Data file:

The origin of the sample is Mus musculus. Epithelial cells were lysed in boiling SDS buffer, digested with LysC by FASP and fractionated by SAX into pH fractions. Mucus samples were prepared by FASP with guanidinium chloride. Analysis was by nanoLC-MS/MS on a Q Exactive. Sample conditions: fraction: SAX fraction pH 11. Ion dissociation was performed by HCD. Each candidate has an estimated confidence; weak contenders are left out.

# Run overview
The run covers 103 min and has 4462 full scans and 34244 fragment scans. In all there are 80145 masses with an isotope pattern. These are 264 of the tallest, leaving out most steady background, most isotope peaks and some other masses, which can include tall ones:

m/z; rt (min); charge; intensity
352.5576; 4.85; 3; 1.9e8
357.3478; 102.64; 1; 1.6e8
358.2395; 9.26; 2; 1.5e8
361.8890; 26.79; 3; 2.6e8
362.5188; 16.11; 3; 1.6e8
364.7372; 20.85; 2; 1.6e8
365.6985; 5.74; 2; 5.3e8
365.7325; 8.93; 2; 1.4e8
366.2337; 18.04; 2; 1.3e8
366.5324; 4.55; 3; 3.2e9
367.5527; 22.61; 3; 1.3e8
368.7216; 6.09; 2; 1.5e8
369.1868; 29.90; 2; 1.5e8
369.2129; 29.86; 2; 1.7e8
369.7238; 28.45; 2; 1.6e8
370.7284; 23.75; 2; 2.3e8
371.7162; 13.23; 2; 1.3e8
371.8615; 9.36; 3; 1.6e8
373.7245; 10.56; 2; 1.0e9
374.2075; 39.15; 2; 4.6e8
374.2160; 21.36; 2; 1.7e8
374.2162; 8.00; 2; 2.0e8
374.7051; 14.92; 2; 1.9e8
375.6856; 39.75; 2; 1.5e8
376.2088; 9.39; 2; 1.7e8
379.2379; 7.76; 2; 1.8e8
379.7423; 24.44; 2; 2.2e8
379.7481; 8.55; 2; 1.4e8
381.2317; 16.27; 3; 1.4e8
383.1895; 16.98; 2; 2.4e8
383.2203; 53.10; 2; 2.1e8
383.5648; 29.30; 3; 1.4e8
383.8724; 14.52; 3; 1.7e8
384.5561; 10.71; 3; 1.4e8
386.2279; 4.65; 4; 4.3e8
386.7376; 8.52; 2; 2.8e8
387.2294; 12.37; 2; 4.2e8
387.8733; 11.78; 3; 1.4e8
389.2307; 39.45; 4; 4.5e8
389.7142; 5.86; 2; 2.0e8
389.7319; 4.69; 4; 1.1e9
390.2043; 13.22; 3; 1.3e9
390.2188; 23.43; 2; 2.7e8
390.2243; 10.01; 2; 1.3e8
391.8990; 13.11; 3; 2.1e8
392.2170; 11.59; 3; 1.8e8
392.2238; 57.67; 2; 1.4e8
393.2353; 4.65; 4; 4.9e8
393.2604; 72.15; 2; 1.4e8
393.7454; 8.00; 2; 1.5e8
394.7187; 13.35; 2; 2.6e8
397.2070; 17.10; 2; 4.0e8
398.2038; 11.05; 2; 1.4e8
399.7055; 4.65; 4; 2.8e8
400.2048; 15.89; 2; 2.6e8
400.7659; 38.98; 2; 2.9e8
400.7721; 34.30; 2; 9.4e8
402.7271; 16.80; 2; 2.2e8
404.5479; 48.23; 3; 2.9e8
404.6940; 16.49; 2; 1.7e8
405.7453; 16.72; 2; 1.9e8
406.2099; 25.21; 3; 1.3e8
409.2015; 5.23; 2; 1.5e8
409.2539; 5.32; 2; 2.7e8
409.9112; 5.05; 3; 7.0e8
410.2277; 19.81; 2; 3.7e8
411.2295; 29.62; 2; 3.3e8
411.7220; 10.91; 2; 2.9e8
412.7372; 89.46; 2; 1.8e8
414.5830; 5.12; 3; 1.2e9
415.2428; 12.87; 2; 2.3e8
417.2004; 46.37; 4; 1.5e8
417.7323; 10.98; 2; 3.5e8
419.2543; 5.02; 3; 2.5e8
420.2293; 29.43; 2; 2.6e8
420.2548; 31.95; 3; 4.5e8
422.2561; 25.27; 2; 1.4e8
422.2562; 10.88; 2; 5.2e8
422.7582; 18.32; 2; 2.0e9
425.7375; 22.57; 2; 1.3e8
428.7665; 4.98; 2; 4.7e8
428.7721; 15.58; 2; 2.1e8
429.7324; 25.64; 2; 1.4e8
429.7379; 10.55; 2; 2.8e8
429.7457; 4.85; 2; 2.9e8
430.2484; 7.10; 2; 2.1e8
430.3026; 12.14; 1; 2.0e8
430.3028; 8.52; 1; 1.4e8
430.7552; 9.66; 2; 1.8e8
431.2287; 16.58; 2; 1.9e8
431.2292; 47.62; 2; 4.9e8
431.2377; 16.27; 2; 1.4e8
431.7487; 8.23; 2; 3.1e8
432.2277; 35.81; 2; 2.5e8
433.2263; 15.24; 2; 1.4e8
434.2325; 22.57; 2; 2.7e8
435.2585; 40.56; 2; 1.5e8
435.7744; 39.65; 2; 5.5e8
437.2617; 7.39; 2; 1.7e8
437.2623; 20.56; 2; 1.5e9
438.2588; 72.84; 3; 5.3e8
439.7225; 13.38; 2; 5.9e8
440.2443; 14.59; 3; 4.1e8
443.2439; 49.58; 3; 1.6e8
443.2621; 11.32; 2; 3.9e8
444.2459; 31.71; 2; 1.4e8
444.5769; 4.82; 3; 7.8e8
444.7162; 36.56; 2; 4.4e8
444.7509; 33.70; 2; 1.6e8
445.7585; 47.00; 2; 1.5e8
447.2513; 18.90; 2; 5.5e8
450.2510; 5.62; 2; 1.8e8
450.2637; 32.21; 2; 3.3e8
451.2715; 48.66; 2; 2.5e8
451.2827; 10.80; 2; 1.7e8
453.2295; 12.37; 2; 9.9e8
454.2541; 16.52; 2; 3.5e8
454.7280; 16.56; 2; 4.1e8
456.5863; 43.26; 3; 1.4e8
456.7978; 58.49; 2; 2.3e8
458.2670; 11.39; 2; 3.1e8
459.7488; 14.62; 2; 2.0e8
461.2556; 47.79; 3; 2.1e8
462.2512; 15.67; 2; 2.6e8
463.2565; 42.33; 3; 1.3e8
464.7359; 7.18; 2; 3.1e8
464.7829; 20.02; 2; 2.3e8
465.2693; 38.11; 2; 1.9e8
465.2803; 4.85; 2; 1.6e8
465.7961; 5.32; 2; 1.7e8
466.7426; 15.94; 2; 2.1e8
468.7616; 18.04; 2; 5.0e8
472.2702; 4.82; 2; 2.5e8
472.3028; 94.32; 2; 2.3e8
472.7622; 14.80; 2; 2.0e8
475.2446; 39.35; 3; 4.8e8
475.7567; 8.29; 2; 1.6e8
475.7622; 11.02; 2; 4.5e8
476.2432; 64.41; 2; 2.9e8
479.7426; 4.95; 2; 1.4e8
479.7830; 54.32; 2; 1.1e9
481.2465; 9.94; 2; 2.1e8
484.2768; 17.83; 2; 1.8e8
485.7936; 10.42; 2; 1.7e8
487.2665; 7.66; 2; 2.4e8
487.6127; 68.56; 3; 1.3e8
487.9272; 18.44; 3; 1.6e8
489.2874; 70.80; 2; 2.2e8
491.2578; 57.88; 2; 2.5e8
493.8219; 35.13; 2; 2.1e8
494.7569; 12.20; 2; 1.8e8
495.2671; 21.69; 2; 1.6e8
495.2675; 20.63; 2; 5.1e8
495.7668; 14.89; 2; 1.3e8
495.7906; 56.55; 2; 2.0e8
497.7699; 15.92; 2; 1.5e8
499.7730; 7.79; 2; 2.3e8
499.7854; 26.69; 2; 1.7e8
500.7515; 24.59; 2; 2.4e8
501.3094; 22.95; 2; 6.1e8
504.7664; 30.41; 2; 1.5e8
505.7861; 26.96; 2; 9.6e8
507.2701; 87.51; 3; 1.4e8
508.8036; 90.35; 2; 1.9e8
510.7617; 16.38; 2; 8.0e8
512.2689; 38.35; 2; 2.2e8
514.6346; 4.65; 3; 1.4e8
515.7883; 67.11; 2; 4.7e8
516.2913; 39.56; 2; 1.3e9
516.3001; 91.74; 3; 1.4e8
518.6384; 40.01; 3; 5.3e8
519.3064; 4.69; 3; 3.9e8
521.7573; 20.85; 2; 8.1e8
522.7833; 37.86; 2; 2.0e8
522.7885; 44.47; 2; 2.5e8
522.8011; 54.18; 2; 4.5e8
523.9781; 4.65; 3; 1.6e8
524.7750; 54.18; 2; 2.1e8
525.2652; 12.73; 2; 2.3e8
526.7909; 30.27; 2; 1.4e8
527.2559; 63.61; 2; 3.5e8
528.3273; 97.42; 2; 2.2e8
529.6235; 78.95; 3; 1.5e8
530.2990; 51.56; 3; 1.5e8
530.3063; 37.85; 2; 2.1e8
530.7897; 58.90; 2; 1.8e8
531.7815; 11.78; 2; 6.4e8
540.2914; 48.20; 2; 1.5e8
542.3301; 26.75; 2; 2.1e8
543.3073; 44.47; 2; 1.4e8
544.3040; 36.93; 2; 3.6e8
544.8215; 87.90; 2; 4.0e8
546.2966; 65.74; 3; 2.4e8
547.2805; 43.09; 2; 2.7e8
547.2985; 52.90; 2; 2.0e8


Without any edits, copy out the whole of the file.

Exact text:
The origin of the sample is Mus musculus. Epithelial cells were lysed in boiling SDS buffer, digested with LysC by FASP and fractionated by SAX into pH fractions. Mucus samples were prepared by FASP with guanidinium chloride. Analysis was by nanoLC-MS/MS on a Q Exactive. Sample conditions: fraction: SAX fraction pH 11. Ion dissociation was performed by HCD. Each candidate has an estimated confidence; weak contenders are left out.

# Run overview
The run covers 103 min and has 4462 full scans and 34244 fragment scans. In all there are 80145 masses with an isotope pattern. These are 264 of the tallest, leaving out most steady background, most isotope peaks and some other masses, which can include tall ones:

m/z; rt (min); charge; intensity
352.5576; 4.85; 3; 1.9e8
357.3478; 102.64; 1; 1.6e8
358.2395; 9.26; 2; 1.5e8
361.8890; 26.79; 3; 2.6e8
362.5188; 16.11; 3; 1.6e8
364.7372; 20.85; 2; 1.6e8
365.6985; 5.74; 2; 5.3e8
365.7325; 8.93; 2; 1.4e8
366.2337; 18.04; 2; 1.3e8
366.5324; 4.55; 3; 3.2e9
367.5527; 22.61; 3; 1.3e8
368.7216; 6.09; 2; 1.5e8
369.1868; 29.90; 2; 1.5e8
369.2129; 29.86; 2; 1.7e8
369.7238; 28.45; 2; 1.6e8
370.7284; 23.75; 2; 2.3e8
371.7162; 13.23; 2; 1.3e8
371.8615; 9.36; 3; 1.6e8
373.7245; 10.56; 2; 1.0e9
374.2075; 39.15; 2; 4.6e8
374.2160; 21.36; 2; 1.7e8
374.2162; 8.00; 2; 2.0e8
374.7051; 14.92; 2; 1.9e8
375.6856; 39.75; 2; 1.5e8
376.2088; 9.39; 2; 1.7e8
379.2379; 7.76; 2; 1.8e8
379.7423; 24.44; 2; 2.2e8
379.7481; 8.55; 2; 1.4e8
381.2317; 16.27; 3; 1.4e8
383.1895; 16.98; 2; 2.4e8
383.2203; 53.10; 2; 2.1e8
383.5648; 29.30; 3; 1.4e8
383.8724; 14.52; 3; 1.7e8
384.5561; 10.71; 3; 1.4e8
386.2279; 4.65; 4; 4.3e8
386.7376; 8.52; 2; 2.8e8
387.2294; 12.37; 2; 4.2e8
387.8733; 11.78; 3; 1.4e8
389.2307; 39.45; 4; 4.5e8
389.7142; 5.86; 2; 2.0e8
389.7319; 4.69; 4; 1.1e9
390.2043; 13.22; 3; 1.3e9
390.2188; 23.43; 2; 2.7e8
390.2243; 10.01; 2; 1.3e8
391.8990; 13.11; 3; 2.1e8
392.2170; 11.59; 3; 1.8e8
392.2238; 57.67; 2; 1.4e8
393.2353; 4.65; 4; 4.9e8
393.2604; 72.15; 2; 1.4e8
393.7454; 8.00; 2; 1.5e8
394.7187; 13.35; 2; 2.6e8
397.2070; 17.10; 2; 4.0e8
398.2038; 11.05; 2; 1.4e8
399.7055; 4.65; 4; 2.8e8
400.2048; 15.89; 2; 2.6e8
400.7659; 38.98; 2; 2.9e8
400.7721; 34.30; 2; 9.4e8
402.7271; 16.80; 2; 2.2e8
404.5479; 48.23; 3; 2.9e8
404.6940; 16.49; 2; 1.7e8
405.7453; 16.72; 2; 1.9e8
406.2099; 25.21; 3; 1.3e8
409.2015; 5.23; 2; 1.5e8
409.2539; 5.32; 2; 2.7e8
409.9112; 5.05; 3; 7.0e8
410.2277; 19.81; 2; 3.7e8
411.2295; 29.62; 2; 3.3e8
411.7220; 10.91; 2; 2.9e8
412.7372; 89.46; 2; 1.8e8
414.5830; 5.12; 3; 1.2e9
415.2428; 12.87; 2; 2.3e8
417.2004; 46.37; 4; 1.5e8
417.7323; 10.98; 2; 3.5e8
419.2543; 5.02; 3; 2.5e8
420.2293; 29.43; 2; 2.6e8
420.2548; 31.95; 3; 4.5e8
422.2561; 25.27; 2; 1.4e8
422.2562; 10.88; 2; 5.2e8
422.7582; 18.32; 2; 2.0e9
425.7375; 22.57; 2; 1.3e8
428.7665; 4.98; 2; 4.7e8
428.7721; 15.58; 2; 2.1e8
429.7324; 25.64; 2; 1.4e8
429.7379; 10.55; 2; 2.8e8
429.7457; 4.85; 2; 2.9e8
430.2484; 7.10; 2; 2.1e8
430.3026; 12.14; 1; 2.0e8
430.3028; 8.52; 1; 1.4e8
430.7552; 9.66; 2; 1.8e8
431.2287; 16.58; 2; 1.9e8
431.2292; 47.62; 2; 4.9e8
431.2377; 16.27; 2; 1.4e8
431.7487; 8.23; 2; 3.1e8
432.2277; 35.81; 2; 2.5e8
433.2263; 15.24; 2; 1.4e8
434.2325; 22.57; 2; 2.7e8
435.2585; 40.56; 2; 1.5e8
435.7744; 39.65; 2; 5.5e8
437.2617; 7.39; 2; 1.7e8
437.2623; 20.56; 2; 1.5e9
438.2588; 72.84; 3; 5.3e8
439.7225; 13.38; 2; 5.9e8
440.2443; 14.59; 3; 4.1e8
443.2439; 49.58; 3; 1.6e8
443.2621; 11.32; 2; 3.9e8
444.2459; 31.71; 2; 1.4e8
444.5769; 4.82; 3; 7.8e8
444.7162; 36.56; 2; 4.4e8
444.7509; 33.70; 2; 1.6e8
445.7585; 47.00; 2; 1.5e8
447.2513; 18.90; 2; 5.5e8
450.2510; 5.62; 2; 1.8e8
450.2637; 32.21; 2; 3.3e8
451.2715; 48.66; 2; 2.5e8
451.2827; 10.80; 2; 1.7e8
453.2295; 12.37; 2; 9.9e8
454.2541; 16.52; 2; 3.5e8
454.7280; 16.56; 2; 4.1e8
456.5863; 43.26; 3; 1.4e8
456.7978; 58.49; 2; 2.3e8
458.2670; 11.39; 2; 3.1e8
459.7488; 14.62; 2; 2.0e8
461.2556; 47.79; 3; 2.1e8
462.2512; 15.67; 2; 2.6e8
463.2565; 42.33; 3; 1.3e8
464.7359; 7.18; 2; 3.1e8
464.7829; 20.02; 2; 2.3e8
465.2693; 38.11; 2; 1.9e8
465.2803; 4.85; 2; 1.6e8
465.7961; 5.32; 2; 1.7e8
466.7426; 15.94; 2; 2.1e8
468.7616; 18.04; 2; 5.0e8
472.2702; 4.82; 2; 2.5e8
472.3028; 94.32; 2; 2.3e8
472.7622; 14.80; 2; 2.0e8
475.2446; 39.35; 3; 4.8e8
475.7567; 8.29; 2; 1.6e8
475.7622; 11.02; 2; 4.5e8
476.2432; 64.41; 2; 2.9e8
479.7426; 4.95; 2; 1.4e8
479.7830; 54.32; 2; 1.1e9
481.2465; 9.94; 2; 2.1e8
484.2768; 17.83; 2; 1.8e8
485.7936; 10.42; 2; 1.7e8
487.2665; 7.66; 2; 2.4e8
487.6127; 68.56; 3; 1.3e8
487.9272; 18.44; 3; 1.6e8
489.2874; 70.80; 2; 2.2e8
491.2578; 57.88; 2; 2.5e8
493.8219; 35.13; 2; 2.1e8
494.7569; 12.20; 2; 1.8e8
495.2671; 21.69; 2; 1.6e8
495.2675; 20.63; 2; 5.1e8
495.7668; 14.89; 2; 1.3e8
495.7906; 56.55; 2; 2.0e8
497.7699; 15.92; 2; 1.5e8
499.7730; 7.79; 2; 2.3e8
499.7854; 26.69; 2; 1.7e8
500.7515; 24.59; 2; 2.4e8
501.3094; 22.95; 2; 6.1e8
504.7664; 30.41; 2; 1.5e8
505.7861; 26.96; 2; 9.6e8
507.2701; 87.51; 3; 1.4e8
508.8036; 90.35; 2; 1.9e8
510.7617; 16.38; 2; 8.0e8
512.2689; 38.35; 2; 2.2e8
514.6346; 4.65; 3; 1.4e8
515.7883; 67.11; 2; 4.7e8
516.2913; 39.56; 2; 1.3e9
516.3001; 91.74; 3; 1.4e8
518.6384; 40.01; 3; 5.3e8
519.3064; 4.69; 3; 3.9e8
521.7573; 20.85; 2; 8.1e8
522.7833; 37.86; 2; 2.0e8
522.7885; 44.47; 2; 2.5e8
522.8011; 54.18; 2; 4.5e8
523.9781; 4.65; 3; 1.6e8
524.7750; 54.18; 2; 2.1e8
525.2652; 12.73; 2; 2.3e8
526.7909; 30.27; 2; 1.4e8
527.2559; 63.61; 2; 3.5e8
528.3273; 97.42; 2; 2.2e8
529.6235; 78.95; 3; 1.5e8
530.2990; 51.56; 3; 1.5e8
530.3063; 37.85; 2; 2.1e8
530.7897; 58.90; 2; 1.8e8
531.7815; 11.78; 2; 6.4e8
540.2914; 48.20; 2; 1.5e8
542.3301; 26.75; 2; 2.1e8
543.3073; 44.47; 2; 1.4e8
544.3040; 36.93; 2; 3.6e8
544.8215; 87.90; 2; 4.0e8
546.2966; 65.74; 3; 2.4e8
547.2805; 43.09; 2; 2.7e8
547.2985; 52.90; 2; 2.0e8